Man Charged With Felony For Stealing Candy Bar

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godivaJudge Knocks Charges Down to Misdemeanor Over DA’s Objection –

A Woodland man faced petty theft, with a series of prior convictions which enhanced the charge to a felony, for stealing a candy bar from JC Penneys in the Woodland Mall. 

The defendant, Ovan Taylor, apparently suffers from schizophrenia and has a long history of mental illness.  Following a preliminary hearing, Judge Paul Richardson reduced the charge to a misdemeanor in the interest of justice, over the protests of Deputy DA Jennifer Davis.

Ovan Taylor was in the mall in Woodland when he allegedly walked into a store, picked up a Godiva candy bar worth $2.95 and put it in his pocket.  The loss prevention official called mall security and then followed Mr. Taylor out the store and confronted him, asking for the candy bar. He asked Mr. Taylor about the bar and Mr. Taylor denied knowing what he was talking about.

Mr. Taylor began to curse at Lopez and pulled out the candy bar and make up from his back pocket and threw it at him. Taylor then ran to the movie theater. The loss prevention official called the police while following Taylor to the theater. Mr. Taylor turned around and ran toward Burlington Coat Factory, before he was detained by mall security.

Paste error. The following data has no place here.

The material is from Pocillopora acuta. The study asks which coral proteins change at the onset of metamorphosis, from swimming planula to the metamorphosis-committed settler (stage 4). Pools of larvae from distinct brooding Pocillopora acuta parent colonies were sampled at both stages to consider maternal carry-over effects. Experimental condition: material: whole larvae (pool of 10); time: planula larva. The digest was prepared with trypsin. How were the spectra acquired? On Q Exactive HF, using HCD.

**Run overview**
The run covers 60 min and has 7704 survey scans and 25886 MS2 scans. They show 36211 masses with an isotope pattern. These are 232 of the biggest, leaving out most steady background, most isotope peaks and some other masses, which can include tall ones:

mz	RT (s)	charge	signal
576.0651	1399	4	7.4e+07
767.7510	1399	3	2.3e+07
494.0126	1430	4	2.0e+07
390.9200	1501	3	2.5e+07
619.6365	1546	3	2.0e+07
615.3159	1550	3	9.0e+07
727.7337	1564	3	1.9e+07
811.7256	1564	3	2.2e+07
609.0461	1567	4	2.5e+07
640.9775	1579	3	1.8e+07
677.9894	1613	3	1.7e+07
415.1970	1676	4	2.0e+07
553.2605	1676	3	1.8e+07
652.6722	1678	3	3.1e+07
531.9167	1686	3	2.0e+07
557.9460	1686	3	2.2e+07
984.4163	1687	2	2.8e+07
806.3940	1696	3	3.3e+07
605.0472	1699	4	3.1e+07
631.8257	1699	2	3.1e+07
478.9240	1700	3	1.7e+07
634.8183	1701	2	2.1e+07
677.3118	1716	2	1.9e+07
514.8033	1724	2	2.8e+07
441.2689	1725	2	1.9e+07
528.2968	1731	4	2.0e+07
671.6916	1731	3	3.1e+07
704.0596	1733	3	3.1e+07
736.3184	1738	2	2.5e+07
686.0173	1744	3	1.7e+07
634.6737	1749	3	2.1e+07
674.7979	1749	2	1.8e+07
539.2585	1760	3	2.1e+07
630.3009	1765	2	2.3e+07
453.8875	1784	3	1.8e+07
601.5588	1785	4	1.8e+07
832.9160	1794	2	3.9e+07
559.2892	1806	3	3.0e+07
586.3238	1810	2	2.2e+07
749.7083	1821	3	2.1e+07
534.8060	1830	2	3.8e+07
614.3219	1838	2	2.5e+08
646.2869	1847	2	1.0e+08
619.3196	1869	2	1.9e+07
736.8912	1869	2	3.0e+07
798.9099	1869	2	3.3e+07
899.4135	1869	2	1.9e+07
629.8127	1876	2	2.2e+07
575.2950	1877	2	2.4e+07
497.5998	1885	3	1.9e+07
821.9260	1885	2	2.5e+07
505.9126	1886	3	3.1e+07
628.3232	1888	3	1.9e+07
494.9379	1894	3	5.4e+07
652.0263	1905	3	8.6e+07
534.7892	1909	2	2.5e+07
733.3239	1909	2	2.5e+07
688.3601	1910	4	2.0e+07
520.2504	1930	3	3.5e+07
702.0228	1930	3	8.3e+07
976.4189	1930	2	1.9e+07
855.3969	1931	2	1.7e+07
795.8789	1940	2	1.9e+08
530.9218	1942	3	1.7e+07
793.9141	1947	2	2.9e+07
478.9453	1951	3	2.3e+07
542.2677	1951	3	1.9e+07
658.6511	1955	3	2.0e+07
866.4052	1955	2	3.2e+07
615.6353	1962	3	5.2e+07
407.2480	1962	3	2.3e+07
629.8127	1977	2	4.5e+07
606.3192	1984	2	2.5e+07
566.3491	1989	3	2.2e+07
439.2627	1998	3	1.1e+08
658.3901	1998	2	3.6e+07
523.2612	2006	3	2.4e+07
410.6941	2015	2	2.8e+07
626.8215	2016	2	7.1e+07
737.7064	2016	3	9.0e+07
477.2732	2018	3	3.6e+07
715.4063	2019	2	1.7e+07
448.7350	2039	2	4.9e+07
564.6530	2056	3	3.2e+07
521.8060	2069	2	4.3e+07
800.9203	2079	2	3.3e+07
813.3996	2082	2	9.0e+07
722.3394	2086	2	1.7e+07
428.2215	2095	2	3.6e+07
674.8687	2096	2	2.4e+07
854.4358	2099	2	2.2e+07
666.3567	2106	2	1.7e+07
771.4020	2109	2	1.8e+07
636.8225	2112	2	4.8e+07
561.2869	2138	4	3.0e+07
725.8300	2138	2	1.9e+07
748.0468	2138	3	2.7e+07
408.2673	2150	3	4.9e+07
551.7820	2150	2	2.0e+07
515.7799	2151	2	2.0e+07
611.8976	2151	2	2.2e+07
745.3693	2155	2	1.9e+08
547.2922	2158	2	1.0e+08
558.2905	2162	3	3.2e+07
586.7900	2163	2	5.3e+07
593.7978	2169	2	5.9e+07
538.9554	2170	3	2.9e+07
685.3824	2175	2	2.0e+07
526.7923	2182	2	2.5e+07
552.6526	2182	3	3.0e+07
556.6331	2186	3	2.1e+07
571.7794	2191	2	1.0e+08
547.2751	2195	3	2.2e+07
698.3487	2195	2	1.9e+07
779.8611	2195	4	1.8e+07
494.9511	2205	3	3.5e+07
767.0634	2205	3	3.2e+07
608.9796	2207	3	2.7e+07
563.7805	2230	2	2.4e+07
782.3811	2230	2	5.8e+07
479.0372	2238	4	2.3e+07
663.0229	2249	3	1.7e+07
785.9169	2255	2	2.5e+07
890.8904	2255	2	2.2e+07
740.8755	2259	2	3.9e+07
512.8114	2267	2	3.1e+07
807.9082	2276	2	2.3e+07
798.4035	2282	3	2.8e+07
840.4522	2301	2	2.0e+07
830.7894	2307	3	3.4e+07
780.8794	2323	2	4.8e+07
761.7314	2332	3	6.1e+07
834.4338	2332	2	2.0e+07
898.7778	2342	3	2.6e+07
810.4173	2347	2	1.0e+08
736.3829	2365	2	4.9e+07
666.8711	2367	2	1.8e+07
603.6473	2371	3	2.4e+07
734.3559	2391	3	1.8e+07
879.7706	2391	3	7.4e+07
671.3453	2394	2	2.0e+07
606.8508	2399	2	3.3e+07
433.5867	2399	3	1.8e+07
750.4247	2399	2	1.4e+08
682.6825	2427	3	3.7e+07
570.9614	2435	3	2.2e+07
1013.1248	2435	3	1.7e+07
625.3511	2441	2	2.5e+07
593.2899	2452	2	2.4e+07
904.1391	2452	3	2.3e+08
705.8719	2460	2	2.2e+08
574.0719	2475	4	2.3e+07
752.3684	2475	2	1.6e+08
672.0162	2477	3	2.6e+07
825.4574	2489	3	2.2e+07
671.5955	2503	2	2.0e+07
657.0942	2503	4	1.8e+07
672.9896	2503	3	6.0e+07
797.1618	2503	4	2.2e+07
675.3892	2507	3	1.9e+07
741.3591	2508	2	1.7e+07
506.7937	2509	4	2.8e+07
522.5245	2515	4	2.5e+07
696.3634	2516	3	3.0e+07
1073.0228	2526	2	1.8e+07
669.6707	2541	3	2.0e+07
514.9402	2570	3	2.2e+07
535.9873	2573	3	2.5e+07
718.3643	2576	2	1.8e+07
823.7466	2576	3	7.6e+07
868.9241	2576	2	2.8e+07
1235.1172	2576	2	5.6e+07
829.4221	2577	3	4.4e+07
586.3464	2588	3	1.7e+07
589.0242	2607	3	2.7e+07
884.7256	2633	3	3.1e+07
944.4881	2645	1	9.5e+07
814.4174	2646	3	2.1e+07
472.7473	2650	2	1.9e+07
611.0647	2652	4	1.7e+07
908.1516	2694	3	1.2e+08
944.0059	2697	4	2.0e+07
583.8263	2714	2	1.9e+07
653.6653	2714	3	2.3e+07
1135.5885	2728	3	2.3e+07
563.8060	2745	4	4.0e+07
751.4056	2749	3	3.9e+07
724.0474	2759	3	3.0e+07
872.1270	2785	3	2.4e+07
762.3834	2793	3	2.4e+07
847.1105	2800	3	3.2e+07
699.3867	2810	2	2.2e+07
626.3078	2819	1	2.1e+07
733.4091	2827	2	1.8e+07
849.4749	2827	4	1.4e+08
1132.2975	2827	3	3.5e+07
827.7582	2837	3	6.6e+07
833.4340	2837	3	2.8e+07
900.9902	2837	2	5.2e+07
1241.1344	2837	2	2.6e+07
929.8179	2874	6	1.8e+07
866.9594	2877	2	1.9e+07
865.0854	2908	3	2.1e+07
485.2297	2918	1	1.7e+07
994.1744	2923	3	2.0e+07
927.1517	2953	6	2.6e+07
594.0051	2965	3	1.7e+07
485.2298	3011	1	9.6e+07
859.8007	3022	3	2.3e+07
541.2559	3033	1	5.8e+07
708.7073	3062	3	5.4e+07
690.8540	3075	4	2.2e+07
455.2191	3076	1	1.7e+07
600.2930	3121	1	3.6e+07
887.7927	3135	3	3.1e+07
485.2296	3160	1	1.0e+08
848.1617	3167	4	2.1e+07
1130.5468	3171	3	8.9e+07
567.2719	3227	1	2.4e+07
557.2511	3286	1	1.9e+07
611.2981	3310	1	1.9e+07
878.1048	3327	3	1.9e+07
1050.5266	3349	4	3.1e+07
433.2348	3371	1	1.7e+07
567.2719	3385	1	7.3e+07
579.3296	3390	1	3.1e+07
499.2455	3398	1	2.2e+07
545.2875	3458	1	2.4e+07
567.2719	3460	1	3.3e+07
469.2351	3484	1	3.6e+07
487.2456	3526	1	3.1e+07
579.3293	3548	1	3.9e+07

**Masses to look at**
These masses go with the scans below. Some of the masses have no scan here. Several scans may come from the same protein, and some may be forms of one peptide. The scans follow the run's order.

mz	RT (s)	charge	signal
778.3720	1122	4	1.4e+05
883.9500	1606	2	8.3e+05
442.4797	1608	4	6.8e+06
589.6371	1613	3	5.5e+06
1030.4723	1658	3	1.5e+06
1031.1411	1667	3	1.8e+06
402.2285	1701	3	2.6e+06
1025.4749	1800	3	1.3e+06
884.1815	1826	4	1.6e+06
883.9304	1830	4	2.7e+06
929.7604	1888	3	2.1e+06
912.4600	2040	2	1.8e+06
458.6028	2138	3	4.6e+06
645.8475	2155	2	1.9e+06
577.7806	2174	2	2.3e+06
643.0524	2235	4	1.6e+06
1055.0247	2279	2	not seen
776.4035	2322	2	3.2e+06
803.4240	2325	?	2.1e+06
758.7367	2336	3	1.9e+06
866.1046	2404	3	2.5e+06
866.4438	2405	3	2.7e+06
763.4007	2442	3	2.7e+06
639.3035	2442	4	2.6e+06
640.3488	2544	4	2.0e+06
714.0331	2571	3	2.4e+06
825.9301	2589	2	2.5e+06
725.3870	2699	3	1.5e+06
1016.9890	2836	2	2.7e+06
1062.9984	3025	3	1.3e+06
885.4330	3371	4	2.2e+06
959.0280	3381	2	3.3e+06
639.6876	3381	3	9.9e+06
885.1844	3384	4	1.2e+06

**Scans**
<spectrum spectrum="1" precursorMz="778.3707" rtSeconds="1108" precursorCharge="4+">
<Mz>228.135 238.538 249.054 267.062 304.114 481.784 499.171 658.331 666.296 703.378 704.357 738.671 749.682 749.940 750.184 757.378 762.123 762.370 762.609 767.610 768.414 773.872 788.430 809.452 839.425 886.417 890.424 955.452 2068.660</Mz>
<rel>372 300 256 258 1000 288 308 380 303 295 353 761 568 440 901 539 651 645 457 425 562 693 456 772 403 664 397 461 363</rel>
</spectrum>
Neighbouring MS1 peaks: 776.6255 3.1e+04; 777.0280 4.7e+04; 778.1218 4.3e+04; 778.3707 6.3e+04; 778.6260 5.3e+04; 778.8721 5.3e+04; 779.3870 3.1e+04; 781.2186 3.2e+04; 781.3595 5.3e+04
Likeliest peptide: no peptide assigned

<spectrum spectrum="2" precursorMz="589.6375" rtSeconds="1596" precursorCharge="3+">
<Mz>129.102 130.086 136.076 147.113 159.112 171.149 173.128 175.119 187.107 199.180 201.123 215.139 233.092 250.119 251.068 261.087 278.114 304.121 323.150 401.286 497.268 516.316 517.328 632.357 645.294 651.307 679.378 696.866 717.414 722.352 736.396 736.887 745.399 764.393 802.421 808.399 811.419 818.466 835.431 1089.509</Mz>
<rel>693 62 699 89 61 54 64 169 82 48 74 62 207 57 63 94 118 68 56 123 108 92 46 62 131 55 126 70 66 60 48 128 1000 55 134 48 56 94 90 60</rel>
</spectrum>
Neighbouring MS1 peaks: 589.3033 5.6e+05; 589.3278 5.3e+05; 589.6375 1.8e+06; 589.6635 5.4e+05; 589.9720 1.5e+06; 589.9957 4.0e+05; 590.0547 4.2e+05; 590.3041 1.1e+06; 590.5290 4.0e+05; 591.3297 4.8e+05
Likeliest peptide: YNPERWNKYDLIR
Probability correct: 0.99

The loss prevention official said on the stand on Tuesday that he felt disrespected by Mr. Taylor because of the yelling, cursing and not giving the candy back.

It was only under cross-examination that it became clear that Mr. Taylor was nervous and sweating and acting a bit weird.  It was at that point when it became known that the defendant suffered from schizophrenia. 

Officer Randall Krantz of the Woodland Police Department was the arresting officer who responded to the police call.  The officer indicated on the stand that Mr. Taylor acknowledged taking the candy.

Defense then asked if something seemed off or wrong with Mr. Taylor, and the officer testified that he had been moving his mouth as if he were talking to himself.

Defense Attorney Amber Poston tried to see if the loss prevention official made it personal, to go after Mr. Taylor and press charges. The officer said that it was due to the circumstances, and he would want to press charges. The official felt like he was disrespected and that Mr. Taylor was not cooperating.

Defense argued to the Judge that Mr. Taylor has a history of mental issues. He has other felony cases pending and a violation of parole pending.  The defense argued for reducing the charge to a misdemeanor despite the other cases, as it was only a candy bar.

Deputy DA Jennifer Davis, however, argued that it should not be reduced to a misdemeanor because of his record with the other felony cases, along with the violation of probation.